It’s hard to believe that over the last 200 years, the vast majority of heathland in Britain has disappeared. Fortunately, in Hampshire, there has only been a 3% loss in contrast to an 80% loss from the neighbouring counties of Surrey and Dorset. (Nagle 1999, 98) One area of wonderful natural heathland in Hampshire is Yateley Common in Hart. The largest area of heathland outside of the New Forest. Its sandy soil is acidic and lies on a bed of gravelly deposits. This lends itself to a variety of colourful plant life such as heather and gorse but can also lead to waterlogging in places. (HCC 2012, 3)
Fig 1 – Sandy path through Yateley Common © Copyright Alan Hunt
Most heathlands carry traces of an ancient past and Yateley is no exception. Areas which are now heathland were populated by people from the Middle Stone Age or Mesolithic era some 8,000-10,000 years ago. (8000BC-6000BC). Then there would have been forests of trees which they would have cut down to create space to herd animals for pasture. (English Nature 2002, 8) Early farmers in the Neolithic would have continued to clear trees to allow them to grow crops. Over time this led to an impoverishment of the soil and the change in the type of plants growing there such as heather and gorse. By the Bronze age, this land became heathland, and a place for burials and the dead (White 2003, 60)
Fig 2 – Heather growing on Yateley Common © Copyright Diane Sambrook
The “most easily identifiable features of heathland” are in fact Bronze age barrows or burial mounds (Darvill, 1987 111) At present there are more than 2500 scheduled ancient monuments on heathland, the majority being standing earthworks such as Bronze Age barrows (Darvill 1987, 115) Yateley has a Mid Bronze Age barrow located close to the Gibralter Barracks and its perimeter fence on the MOD controlled southern side of the common.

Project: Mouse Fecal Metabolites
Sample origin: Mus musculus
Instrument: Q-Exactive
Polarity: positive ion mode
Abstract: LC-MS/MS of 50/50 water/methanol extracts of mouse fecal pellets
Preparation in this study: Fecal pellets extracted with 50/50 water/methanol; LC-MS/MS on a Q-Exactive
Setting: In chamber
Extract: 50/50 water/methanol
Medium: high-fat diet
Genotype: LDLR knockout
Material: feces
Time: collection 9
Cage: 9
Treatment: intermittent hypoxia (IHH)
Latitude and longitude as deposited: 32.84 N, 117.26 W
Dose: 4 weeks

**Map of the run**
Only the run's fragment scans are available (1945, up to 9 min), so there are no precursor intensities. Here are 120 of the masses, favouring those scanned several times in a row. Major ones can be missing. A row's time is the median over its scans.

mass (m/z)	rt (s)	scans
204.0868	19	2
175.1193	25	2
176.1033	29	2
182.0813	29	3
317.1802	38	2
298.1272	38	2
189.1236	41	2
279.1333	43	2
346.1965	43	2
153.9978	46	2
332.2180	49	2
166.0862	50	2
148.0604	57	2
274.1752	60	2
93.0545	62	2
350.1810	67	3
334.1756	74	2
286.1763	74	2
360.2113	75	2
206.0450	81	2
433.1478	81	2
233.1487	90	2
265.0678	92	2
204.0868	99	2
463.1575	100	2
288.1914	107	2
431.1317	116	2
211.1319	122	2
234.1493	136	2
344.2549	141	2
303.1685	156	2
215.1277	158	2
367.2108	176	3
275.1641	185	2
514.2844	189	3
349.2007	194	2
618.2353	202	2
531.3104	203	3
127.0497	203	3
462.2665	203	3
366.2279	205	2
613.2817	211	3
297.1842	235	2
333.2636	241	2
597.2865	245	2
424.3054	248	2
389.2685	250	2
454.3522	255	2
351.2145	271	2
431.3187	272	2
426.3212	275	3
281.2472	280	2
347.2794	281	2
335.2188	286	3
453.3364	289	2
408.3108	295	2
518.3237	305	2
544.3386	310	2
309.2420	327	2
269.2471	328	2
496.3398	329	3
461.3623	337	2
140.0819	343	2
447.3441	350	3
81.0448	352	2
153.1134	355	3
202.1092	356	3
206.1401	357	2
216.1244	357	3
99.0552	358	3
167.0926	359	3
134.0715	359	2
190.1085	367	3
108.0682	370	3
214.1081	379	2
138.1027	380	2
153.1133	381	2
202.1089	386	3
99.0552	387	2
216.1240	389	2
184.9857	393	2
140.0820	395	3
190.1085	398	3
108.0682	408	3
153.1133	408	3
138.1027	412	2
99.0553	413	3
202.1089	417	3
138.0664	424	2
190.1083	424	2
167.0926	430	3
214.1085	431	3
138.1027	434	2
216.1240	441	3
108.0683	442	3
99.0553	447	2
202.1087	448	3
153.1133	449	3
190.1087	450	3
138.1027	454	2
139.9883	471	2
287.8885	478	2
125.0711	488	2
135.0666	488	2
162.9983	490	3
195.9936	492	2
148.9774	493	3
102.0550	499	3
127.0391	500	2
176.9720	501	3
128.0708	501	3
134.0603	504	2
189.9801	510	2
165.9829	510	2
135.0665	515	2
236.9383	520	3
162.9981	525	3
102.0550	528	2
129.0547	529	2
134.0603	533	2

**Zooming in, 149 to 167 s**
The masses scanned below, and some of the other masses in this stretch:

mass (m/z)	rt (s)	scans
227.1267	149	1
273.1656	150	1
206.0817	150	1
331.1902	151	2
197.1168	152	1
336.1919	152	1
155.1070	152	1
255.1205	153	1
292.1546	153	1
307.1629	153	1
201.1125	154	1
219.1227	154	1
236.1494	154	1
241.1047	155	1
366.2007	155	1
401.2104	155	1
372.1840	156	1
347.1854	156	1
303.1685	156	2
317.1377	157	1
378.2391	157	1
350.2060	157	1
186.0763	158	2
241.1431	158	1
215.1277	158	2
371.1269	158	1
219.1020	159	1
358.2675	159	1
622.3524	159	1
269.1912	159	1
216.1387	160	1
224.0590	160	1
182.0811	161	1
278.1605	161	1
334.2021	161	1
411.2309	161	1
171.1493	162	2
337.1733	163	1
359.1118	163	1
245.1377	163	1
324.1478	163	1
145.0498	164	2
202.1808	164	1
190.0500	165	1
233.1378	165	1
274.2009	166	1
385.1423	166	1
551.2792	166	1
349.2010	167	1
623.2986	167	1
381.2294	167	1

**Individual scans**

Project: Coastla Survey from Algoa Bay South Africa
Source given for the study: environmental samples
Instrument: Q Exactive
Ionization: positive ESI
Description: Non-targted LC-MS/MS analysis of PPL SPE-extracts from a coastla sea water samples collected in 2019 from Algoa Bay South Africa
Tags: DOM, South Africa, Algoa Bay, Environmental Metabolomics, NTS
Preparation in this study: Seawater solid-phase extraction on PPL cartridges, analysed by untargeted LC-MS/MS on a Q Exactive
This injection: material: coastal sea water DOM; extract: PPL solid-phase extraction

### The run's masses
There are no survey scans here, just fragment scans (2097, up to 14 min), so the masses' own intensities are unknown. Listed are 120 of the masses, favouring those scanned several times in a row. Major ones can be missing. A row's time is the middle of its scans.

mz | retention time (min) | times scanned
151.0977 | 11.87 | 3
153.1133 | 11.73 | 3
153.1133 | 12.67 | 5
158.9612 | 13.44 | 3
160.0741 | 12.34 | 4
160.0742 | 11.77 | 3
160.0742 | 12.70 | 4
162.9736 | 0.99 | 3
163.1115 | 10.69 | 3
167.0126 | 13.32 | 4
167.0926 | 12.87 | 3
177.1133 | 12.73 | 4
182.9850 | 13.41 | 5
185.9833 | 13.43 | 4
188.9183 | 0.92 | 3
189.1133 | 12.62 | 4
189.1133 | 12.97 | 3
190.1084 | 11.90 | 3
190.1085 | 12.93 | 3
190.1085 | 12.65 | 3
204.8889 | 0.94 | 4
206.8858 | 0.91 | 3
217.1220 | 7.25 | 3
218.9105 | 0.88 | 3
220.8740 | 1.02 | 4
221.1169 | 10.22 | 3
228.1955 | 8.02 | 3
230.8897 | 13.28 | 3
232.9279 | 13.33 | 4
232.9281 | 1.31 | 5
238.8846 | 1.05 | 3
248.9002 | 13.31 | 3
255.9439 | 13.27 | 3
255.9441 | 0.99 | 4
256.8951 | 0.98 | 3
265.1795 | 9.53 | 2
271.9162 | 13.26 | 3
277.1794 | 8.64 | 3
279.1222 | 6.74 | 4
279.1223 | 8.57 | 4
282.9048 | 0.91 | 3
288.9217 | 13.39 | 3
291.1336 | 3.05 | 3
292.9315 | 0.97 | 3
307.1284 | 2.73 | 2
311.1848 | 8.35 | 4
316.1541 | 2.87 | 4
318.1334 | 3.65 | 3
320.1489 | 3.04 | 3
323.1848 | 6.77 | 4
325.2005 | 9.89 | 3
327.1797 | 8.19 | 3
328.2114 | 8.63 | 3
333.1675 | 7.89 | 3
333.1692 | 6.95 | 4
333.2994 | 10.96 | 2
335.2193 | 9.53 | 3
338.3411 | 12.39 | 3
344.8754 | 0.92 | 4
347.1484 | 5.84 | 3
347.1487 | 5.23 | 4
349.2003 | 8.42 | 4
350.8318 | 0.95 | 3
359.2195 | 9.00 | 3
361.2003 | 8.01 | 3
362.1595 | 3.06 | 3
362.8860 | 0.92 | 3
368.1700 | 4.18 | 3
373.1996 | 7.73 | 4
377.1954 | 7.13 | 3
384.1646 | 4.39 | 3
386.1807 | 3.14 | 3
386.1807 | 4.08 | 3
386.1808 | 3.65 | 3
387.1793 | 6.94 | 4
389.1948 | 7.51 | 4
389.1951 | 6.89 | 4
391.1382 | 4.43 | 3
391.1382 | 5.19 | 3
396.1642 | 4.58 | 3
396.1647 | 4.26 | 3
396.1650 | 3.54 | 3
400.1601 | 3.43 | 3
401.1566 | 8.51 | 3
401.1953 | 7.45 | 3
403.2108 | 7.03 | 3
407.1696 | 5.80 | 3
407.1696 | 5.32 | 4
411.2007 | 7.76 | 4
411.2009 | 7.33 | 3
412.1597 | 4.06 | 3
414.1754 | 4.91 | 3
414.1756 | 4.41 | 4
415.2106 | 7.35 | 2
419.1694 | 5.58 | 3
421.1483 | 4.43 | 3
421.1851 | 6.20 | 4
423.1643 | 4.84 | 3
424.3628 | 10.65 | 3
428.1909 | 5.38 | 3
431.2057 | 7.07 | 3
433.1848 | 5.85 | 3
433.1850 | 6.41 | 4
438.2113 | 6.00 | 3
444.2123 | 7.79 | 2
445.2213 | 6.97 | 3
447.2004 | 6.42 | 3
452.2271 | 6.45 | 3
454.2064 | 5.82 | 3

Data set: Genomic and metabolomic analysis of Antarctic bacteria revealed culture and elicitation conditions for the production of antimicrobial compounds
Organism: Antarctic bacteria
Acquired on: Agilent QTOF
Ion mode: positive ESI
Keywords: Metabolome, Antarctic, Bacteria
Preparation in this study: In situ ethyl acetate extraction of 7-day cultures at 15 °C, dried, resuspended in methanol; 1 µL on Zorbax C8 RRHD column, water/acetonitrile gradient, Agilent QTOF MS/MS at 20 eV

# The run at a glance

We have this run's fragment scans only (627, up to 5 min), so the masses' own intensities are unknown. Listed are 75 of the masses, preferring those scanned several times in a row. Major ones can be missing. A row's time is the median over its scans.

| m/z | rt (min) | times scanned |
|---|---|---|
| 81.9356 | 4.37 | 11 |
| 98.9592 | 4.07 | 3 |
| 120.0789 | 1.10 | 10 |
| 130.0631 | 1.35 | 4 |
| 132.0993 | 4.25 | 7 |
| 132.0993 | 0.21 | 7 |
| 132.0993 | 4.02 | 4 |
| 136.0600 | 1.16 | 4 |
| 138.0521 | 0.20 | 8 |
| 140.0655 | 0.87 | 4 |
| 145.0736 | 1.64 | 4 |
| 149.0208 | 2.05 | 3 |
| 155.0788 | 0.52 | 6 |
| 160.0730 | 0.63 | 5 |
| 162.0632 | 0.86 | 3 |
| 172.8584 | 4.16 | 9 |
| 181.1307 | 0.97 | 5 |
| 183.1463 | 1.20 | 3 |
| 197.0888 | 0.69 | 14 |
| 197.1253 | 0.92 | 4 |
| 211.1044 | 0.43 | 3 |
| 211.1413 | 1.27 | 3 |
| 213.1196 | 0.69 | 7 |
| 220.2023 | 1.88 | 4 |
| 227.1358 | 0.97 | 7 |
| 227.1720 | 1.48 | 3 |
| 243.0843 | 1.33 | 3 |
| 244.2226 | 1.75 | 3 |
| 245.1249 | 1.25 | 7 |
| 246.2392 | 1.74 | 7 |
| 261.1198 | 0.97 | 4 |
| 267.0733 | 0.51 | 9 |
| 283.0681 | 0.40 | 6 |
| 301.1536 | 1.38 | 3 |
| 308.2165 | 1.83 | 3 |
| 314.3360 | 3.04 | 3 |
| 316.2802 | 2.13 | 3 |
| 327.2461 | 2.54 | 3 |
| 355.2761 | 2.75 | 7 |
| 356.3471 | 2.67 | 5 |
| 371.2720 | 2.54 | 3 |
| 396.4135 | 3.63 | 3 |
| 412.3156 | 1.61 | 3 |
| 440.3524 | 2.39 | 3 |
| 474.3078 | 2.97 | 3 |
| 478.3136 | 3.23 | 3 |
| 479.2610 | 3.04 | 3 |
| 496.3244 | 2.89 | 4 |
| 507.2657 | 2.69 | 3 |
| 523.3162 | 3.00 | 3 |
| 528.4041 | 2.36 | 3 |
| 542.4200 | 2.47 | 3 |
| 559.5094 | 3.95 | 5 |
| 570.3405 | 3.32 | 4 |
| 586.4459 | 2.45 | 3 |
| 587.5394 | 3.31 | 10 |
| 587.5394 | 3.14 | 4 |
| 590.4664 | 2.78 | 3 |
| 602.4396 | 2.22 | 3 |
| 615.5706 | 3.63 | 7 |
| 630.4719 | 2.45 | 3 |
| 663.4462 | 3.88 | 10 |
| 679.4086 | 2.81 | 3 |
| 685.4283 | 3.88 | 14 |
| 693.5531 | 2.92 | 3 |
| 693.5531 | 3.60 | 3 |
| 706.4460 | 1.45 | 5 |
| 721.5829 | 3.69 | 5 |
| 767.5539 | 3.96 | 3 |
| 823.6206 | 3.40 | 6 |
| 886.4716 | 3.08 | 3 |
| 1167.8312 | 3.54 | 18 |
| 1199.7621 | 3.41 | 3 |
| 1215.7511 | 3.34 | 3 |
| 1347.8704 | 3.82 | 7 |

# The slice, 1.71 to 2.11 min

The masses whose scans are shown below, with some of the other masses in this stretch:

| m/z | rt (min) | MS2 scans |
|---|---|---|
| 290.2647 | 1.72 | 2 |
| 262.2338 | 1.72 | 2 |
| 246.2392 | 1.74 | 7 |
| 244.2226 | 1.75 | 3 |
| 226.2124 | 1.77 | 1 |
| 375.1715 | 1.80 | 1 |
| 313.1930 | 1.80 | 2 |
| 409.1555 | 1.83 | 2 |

Yateley Common itself is cut in two by the busy A30 road which goes from London to Lands End. The southern side is mainly controlled by the Ministry of Defence with the north owned and managed by Hampshire County Council. To the west is Blackbushe airport and to the south east the Combat Engineer School at Gibralter Barracks. (White 2004, 31)
Fig 3 – Map showing Yateley Common divided by the A30. Red markers show site of Bronze Age Barrow (tumulus) and Gibralter Barracks (Bks) located in MOD land to the south.
The Bronze Age barrow was originally excavated in 1770 by a Mr Norris of Hawley House who unearthed a coarse earthenware urn which went to Hughenden House. There is very little further information about the site other than a portion of the barrow was removed leaving it exposed when a service road for the barracks was built (White 2003, 60)
Fig 4 – Bronze Age Bowl Barrow 28 metres wide and 1.5 metres high. by Blackwater Lodge, Gibralter Barracks © Copyright Carol White
In 1998, aerial photographs of the MOD land were studied by archaeology students at Farnborough College resulting in the discovery of a “ring ditch feature with an outer small bank” just north east of the Bronze age barrow. There was also “an interesting arrangement of cross-linear features comprised of banks and ditches” of varying height depth and construction. (White 2003,61) Yateley Common was used in WW1 as a training area with trenches being dug and also in WW2 glider obstructions were built to stop enemy aircraft landing.
Having a desire to find out more, the MOD were approached and agreed to an excavation of the site by the students of Farnborough College led by archaeologist, Carol White. A small trench was dug from the outer bank of the ring ditch feature into the centre as well as test pits around the ditch. No artefacts were found during the excavation but several small pits were located (White 2003, 61)
Fig 5 – Plan showing cross linear bank and ditches on Yateley Common © Copyright Carol White
Fig 6 – Ring ditch trench excavation 1998 © Copyright Carol White
In 2001, following gorse clearance on the site, an opportunity became available to excavate two mounds from the terminals of the cross linear features. Again, students from Farnborough College of Technology with Carol White were involved in digging an east west trench through both banks. What soon became apparent was that the east bank had different phases of construction which contained gravel and topsoil. This can be clearly seen in figure 7. This has been seen on other banks within the military training area. Stems of 17th century clay pipes were also found in the area. Soil samples taken from underneath both banks and other sites on the military landscaped seemed to point to land clearance. (White 2003, 62)
Fig 7 – Excavation of mound between two terminals of bank and ditch feature showing different phases of construction. © Copyright Carol White
Carol White, continued for many seasons working on Yateley Common doing research for her PHD thesis at the University of Winchester. Teaching archaeology at Farnborough Technology College she always got her students involved in the excavations.